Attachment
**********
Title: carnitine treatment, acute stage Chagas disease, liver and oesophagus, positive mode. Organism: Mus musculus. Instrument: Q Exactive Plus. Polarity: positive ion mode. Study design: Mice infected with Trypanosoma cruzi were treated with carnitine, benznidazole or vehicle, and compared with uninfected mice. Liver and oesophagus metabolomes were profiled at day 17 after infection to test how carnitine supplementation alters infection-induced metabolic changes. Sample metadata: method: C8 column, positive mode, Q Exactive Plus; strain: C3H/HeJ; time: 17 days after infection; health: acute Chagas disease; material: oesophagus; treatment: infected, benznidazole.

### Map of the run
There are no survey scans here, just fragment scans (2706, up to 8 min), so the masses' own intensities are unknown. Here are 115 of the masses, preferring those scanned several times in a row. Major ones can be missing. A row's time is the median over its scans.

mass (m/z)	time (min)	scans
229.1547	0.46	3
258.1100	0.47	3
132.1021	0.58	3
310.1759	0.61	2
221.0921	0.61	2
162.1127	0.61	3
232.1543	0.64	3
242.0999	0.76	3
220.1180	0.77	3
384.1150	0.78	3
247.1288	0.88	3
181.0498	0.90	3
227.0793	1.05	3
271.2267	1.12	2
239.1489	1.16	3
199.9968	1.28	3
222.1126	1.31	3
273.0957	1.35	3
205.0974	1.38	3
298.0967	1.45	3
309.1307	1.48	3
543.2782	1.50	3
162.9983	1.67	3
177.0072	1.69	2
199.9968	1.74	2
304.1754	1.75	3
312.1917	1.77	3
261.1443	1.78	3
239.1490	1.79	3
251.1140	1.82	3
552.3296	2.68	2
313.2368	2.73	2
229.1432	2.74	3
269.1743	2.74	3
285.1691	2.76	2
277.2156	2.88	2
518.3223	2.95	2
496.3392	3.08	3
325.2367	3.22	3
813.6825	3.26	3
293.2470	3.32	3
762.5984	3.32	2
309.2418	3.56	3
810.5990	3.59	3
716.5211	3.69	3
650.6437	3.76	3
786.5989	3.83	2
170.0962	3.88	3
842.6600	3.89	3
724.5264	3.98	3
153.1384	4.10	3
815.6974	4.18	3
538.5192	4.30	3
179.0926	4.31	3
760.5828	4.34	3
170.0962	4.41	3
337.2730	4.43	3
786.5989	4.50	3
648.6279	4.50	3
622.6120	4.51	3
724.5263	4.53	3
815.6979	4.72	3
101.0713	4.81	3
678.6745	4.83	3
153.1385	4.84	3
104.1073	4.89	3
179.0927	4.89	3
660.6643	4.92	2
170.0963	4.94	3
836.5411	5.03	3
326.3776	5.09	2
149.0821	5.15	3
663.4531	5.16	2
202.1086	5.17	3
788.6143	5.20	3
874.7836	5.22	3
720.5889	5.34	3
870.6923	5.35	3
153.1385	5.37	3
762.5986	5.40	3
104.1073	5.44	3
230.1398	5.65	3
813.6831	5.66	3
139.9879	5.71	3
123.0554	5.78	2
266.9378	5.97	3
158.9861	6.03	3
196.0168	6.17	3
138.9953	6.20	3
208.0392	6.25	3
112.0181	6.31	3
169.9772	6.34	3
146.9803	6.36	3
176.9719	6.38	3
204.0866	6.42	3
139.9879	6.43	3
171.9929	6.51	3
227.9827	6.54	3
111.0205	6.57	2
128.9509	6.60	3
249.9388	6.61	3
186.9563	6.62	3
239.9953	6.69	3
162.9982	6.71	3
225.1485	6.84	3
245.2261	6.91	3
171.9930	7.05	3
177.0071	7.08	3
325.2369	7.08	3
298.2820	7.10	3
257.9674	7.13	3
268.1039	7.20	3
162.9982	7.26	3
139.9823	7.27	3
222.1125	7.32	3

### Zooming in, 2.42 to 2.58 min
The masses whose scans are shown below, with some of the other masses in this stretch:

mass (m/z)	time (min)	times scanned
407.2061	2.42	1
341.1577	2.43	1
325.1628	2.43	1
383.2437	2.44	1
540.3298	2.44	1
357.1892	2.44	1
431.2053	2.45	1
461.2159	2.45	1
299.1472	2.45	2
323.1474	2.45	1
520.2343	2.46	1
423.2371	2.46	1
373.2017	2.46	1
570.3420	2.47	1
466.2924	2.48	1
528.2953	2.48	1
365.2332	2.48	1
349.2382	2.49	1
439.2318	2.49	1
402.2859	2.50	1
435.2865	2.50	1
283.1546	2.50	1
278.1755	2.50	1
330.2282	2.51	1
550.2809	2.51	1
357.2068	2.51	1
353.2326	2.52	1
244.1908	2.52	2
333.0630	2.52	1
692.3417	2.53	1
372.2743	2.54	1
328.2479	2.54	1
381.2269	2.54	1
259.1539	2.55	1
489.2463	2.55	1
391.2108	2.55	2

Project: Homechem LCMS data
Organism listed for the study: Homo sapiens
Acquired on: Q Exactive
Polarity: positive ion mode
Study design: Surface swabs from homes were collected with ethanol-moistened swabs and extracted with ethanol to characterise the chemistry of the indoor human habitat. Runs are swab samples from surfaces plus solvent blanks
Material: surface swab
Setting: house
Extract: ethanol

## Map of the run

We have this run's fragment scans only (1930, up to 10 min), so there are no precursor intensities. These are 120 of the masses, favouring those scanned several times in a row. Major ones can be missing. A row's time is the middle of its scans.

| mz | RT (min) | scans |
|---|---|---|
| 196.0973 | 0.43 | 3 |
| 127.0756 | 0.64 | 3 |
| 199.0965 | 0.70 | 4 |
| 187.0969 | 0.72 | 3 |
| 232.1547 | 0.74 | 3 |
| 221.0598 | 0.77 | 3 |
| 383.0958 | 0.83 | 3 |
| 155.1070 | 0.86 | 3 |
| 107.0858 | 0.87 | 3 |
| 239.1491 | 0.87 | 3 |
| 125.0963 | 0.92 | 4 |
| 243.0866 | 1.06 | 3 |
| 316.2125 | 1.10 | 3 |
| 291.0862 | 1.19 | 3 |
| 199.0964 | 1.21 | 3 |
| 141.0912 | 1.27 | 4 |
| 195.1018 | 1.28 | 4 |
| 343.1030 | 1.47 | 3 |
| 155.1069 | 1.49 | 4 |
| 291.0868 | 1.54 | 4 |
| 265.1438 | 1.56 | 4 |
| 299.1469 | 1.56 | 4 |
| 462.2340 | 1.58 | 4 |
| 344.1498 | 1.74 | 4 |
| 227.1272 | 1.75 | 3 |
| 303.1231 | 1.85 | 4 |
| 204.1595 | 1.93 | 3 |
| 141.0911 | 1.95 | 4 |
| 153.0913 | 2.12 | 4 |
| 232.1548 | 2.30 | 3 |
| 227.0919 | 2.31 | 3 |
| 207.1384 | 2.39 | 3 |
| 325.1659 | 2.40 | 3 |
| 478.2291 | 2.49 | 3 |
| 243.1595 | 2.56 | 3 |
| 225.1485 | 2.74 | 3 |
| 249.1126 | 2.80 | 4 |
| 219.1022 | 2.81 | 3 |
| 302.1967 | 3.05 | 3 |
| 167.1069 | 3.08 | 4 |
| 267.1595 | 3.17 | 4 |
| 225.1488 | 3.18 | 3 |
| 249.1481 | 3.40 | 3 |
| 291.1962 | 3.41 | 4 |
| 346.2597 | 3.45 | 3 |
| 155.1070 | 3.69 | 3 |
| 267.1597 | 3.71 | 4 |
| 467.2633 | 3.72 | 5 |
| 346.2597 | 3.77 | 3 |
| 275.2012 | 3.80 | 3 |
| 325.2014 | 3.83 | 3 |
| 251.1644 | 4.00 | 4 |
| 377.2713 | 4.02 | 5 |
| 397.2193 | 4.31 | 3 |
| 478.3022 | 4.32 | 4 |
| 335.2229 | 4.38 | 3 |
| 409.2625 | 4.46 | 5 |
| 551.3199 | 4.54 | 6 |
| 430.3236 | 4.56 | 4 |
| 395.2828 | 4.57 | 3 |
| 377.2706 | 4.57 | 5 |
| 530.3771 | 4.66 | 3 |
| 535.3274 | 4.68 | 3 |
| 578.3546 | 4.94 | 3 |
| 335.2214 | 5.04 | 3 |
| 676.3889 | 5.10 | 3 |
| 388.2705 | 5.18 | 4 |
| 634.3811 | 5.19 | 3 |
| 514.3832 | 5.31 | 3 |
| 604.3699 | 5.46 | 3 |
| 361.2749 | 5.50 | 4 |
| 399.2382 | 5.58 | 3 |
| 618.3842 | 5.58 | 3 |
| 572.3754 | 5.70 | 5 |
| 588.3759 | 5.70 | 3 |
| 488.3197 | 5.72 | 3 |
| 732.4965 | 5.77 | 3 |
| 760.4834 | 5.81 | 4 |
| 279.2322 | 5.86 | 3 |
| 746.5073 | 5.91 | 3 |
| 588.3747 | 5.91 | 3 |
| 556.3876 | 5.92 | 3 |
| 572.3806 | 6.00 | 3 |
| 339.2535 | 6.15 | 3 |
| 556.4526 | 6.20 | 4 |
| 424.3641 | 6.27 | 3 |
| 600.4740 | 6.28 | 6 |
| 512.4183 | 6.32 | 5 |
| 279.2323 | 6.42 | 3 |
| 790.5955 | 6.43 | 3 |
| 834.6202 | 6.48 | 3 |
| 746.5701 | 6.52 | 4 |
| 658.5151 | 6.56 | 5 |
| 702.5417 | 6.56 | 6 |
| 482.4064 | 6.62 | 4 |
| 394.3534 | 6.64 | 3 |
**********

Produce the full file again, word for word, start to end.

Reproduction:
Title: carnitine treatment, acute stage Chagas disease, liver and oesophagus, positive mode. Organism: Mus musculus. Instrument: Q Exactive Plus. Polarity: positive ion mode. Study design: Mice infected with Trypanosoma cruzi were treated with carnitine, benznidazole or vehicle, and compared with uninfected mice. Liver and oesophagus metabolomes were profiled at day 17 after infection to test how carnitine supplementation alters infection-induced metabolic changes. Sample metadata: method: C8 column, positive mode, Q Exactive Plus; strain: C3H/HeJ; time: 17 days after infection; health: acute Chagas disease; material: oesophagus; treatment: infected, benznidazole.

### Map of the run
There are no survey scans here, just fragment scans (2706, up to 8 min), so the masses' own intensities are unknown. Here are 115 of the masses, preferring those scanned several times in a row. Major ones can be missing. A row's time is the median over its scans.

mass (m/z)	time (min)	scans
229.1547	0.46	3
258.1100	0.47	3
132.1021	0.58	3
310.1759	0.61	2
221.0921	0.61	2
162.1127	0.61	3
232.1543	0.64	3
242.0999	0.76	3
220.1180	0.77	3
384.1150	0.78	3
247.1288	0.88	3
181.0498	0.90	3
227.0793	1.05	3
271.2267	1.12	2
239.1489	1.16	3
199.9968	1.28	3
222.1126	1.31	3
273.0957	1.35	3
205.0974	1.38	3
298.0967	1.45	3
309.1307	1.48	3
543.2782	1.50	3
162.9983	1.67	3
177.0072	1.69	2
199.9968	1.74	2
304.1754	1.75	3
312.1917	1.77	3
261.1443	1.78	3
239.1490	1.79	3
251.1140	1.82	3
552.3296	2.68	2
313.2368	2.73	2
229.1432	2.74	3
269.1743	2.74	3
285.1691	2.76	2
277.2156	2.88	2
518.3223	2.95	2
496.3392	3.08	3
325.2367	3.22	3
813.6825	3.26	3
293.2470	3.32	3
762.5984	3.32	2
309.2418	3.56	3
810.5990	3.59	3
716.5211	3.69	3
650.6437	3.76	3
786.5989	3.83	2
170.0962	3.88	3
842.6600	3.89	3
724.5264	3.98	3
153.1384	4.10	3
815.6974	4.18	3
538.5192	4.30	3
179.0926	4.31	3
760.5828	4.34	3
170.0962	4.41	3
337.2730	4.43	3
786.5989	4.50	3
648.6279	4.50	3
622.6120	4.51	3
724.5263	4.53	3
815.6979	4.72	3
101.0713	4.81	3
678.6745	4.83	3
153.1385	4.84	3
104.1073	4.89	3
179.0927	4.89	3
660.6643	4.92	2
170.0963	4.94	3
836.5411	5.03	3
326.3776	5.09	2
149.0821	5.15	3
663.4531	5.16	2
202.1086	5.17	3
788.6143	5.20	3
874.7836	5.22	3
720.5889	5.34	3
870.6923	5.35	3
153.1385	5.37	3
762.5986	5.40	3
104.1073	5.44	3
230.1398	5.65	3
813.6831	5.66	3
139.9879	5.71	3
123.0554	5.78	2
266.9378	5.97	3
158.9861	6.03	3
196.0168	6.17	3
138.9953	6.20	3
208.0392	6.25	3
112.0181	6.31	3
169.9772	6.34	3
146.9803	6.36	3
176.9719	6.38	3
204.0866	6.42	3
139.9879	6.43	3
171.9929	6.51	3
227.9827	6.54	3
111.0205	6.57	2
128.9509	6.60	3
249.9388	6.61	3
186.9563	6.62	3
239.9953	6.69	3
162.9982	6.71	3
225.1485	6.84	3
245.2261	6.91	3
171.9930	7.05	3
177.0071	7.08	3
325.2369	7.08	3
298.2820	7.10	3
257.9674	7.13	3
268.1039	7.20	3
162.9982	7.26	3
139.9823	7.27	3
222.1125	7.32	3

### Zooming in, 2.42 to 2.58 min
The masses whose scans are shown below, with some of the other masses in this stretch:

mass (m/z)	time (min)	times scanned
407.2061	2.42	1
341.1577	2.43	1
325.1628	2.43	1
383.2437	2.44	1
540.3298	2.44	1
357.1892	2.44	1
431.2053	2.45	1
461.2159	2.45	1
299.1472	2.45	2
323.1474	2.45	1
520.2343	2.46	1
423.2371	2.46	1
373.2017	2.46	1
570.3420	2.47	1
466.2924	2.48	1
528.2953	2.48	1
365.2332	2.48	1
349.2382	2.49	1
439.2318	2.49	1
402.2859	2.50	1
435.2865	2.50	1
283.1546	2.50	1
278.1755	2.50	1
330.2282	2.51	1
550.2809	2.51	1
357.2068	2.51	1
353.2326	2.52	1
244.1908	2.52	2
333.0630	2.52	1
692.3417	2.53	1
372.2743	2.54	1
328.2479	2.54	1
381.2269	2.54	1
259.1539	2.55	1
489.2463	2.55	1
391.2108	2.55	2

Project: Homechem LCMS data
Organism listed for the study: Homo sapiens
Acquired on: Q Exactive
Polarity: positive ion mode
Study design: Surface swabs from homes were collected with ethanol-moistened swabs and extracted with ethanol to characterise the chemistry of the indoor human habitat. Runs are swab samples from surfaces plus solvent blanks
Material: surface swab
Setting: house
Extract: ethanol

## Map of the run

We have this run's fragment scans only (1930, up to 10 min), so there are no precursor intensities. These are 120 of the masses, favouring those scanned several times in a row. Major ones can be missing. A row's time is the middle of its scans.

| mz | RT (min) | scans |
|---|---|---|
| 196.0973 | 0.43 | 3 |
| 127.0756 | 0.64 | 3 |
| 199.0965 | 0.70 | 4 |
| 187.0969 | 0.72 | 3 |
| 232.1547 | 0.74 | 3 |
| 221.0598 | 0.77 | 3 |
| 383.0958 | 0.83 | 3 |
| 155.1070 | 0.86 | 3 |
| 107.0858 | 0.87 | 3 |
| 239.1491 | 0.87 | 3 |
| 125.0963 | 0.92 | 4 |
| 243.0866 | 1.06 | 3 |
| 316.2125 | 1.10 | 3 |
| 291.0862 | 1.19 | 3 |
| 199.0964 | 1.21 | 3 |
| 141.0912 | 1.27 | 4 |
| 195.1018 | 1.28 | 4 |
| 343.1030 | 1.47 | 3 |
| 155.1069 | 1.49 | 4 |
| 291.0868 | 1.54 | 4 |
| 265.1438 | 1.56 | 4 |
| 299.1469 | 1.56 | 4 |
| 462.2340 | 1.58 | 4 |
| 344.1498 | 1.74 | 4 |
| 227.1272 | 1.75 | 3 |
| 303.1231 | 1.85 | 4 |
| 204.1595 | 1.93 | 3 |
| 141.0911 | 1.95 | 4 |
| 153.0913 | 2.12 | 4 |
| 232.1548 | 2.30 | 3 |
| 227.0919 | 2.31 | 3 |
| 207.1384 | 2.39 | 3 |
| 325.1659 | 2.40 | 3 |
| 478.2291 | 2.49 | 3 |
| 243.1595 | 2.56 | 3 |
| 225.1485 | 2.74 | 3 |
| 249.1126 | 2.80 | 4 |
| 219.1022 | 2.81 | 3 |
| 302.1967 | 3.05 | 3 |
| 167.1069 | 3.08 | 4 |
| 267.1595 | 3.17 | 4 |
| 225.1488 | 3.18 | 3 |
| 249.1481 | 3.40 | 3 |
| 291.1962 | 3.41 | 4 |
| 346.2597 | 3.45 | 3 |
| 155.1070 | 3.69 | 3 |
| 267.1597 | 3.71 | 4 |
| 467.2633 | 3.72 | 5 |
| 346.2597 | 3.77 | 3 |
| 275.2012 | 3.80 | 3 |
| 325.2014 | 3.83 | 3 |
| 251.1644 | 4.00 | 4 |
| 377.2713 | 4.02 | 5 |
| 397.2193 | 4.31 | 3 |
| 478.3022 | 4.32 | 4 |
| 335.2229 | 4.38 | 3 |
| 409.2625 | 4.46 | 5 |
| 551.3199 | 4.54 | 6 |
| 430.3236 | 4.56 | 4 |
| 395.2828 | 4.57 | 3 |
| 377.2706 | 4.57 | 5 |
| 530.3771 | 4.66 | 3 |
| 535.3274 | 4.68 | 3 |
| 578.3546 | 4.94 | 3 |
| 335.2214 | 5.04 | 3 |
| 676.3889 | 5.10 | 3 |
| 388.2705 | 5.18 | 4 |
| 634.3811 | 5.19 | 3 |
| 514.3832 | 5.31 | 3 |
| 604.3699 | 5.46 | 3 |
| 361.2749 | 5.50 | 4 |
| 399.2382 | 5.58 | 3 |
| 618.3842 | 5.58 | 3 |
| 572.3754 | 5.70 | 5 |
| 588.3759 | 5.70 | 3 |
| 488.3197 | 5.72 | 3 |
| 732.4965 | 5.77 | 3 |
| 760.4834 | 5.81 | 4 |
| 279.2322 | 5.86 | 3 |
| 746.5073 | 5.91 | 3 |
| 588.3747 | 5.91 | 3 |
| 556.3876 | 5.92 | 3 |
| 572.3806 | 6.00 | 3 |
| 339.2535 | 6.15 | 3 |
| 556.4526 | 6.20 | 4 |
| 424.3641 | 6.27 | 3 |
| 600.4740 | 6.28 | 6 |
| 512.4183 | 6.32 | 5 |
| 279.2323 | 6.42 | 3 |
| 790.5955 | 6.43 | 3 |
| 834.6202 | 6.48 | 3 |
| 746.5701 | 6.52 | 4 |
| 658.5151 | 6.56 | 5 |
| 702.5417 | 6.56 | 6 |
| 482.4064 | 6.62 | 4 |
| 394.3534 | 6.64 | 3 |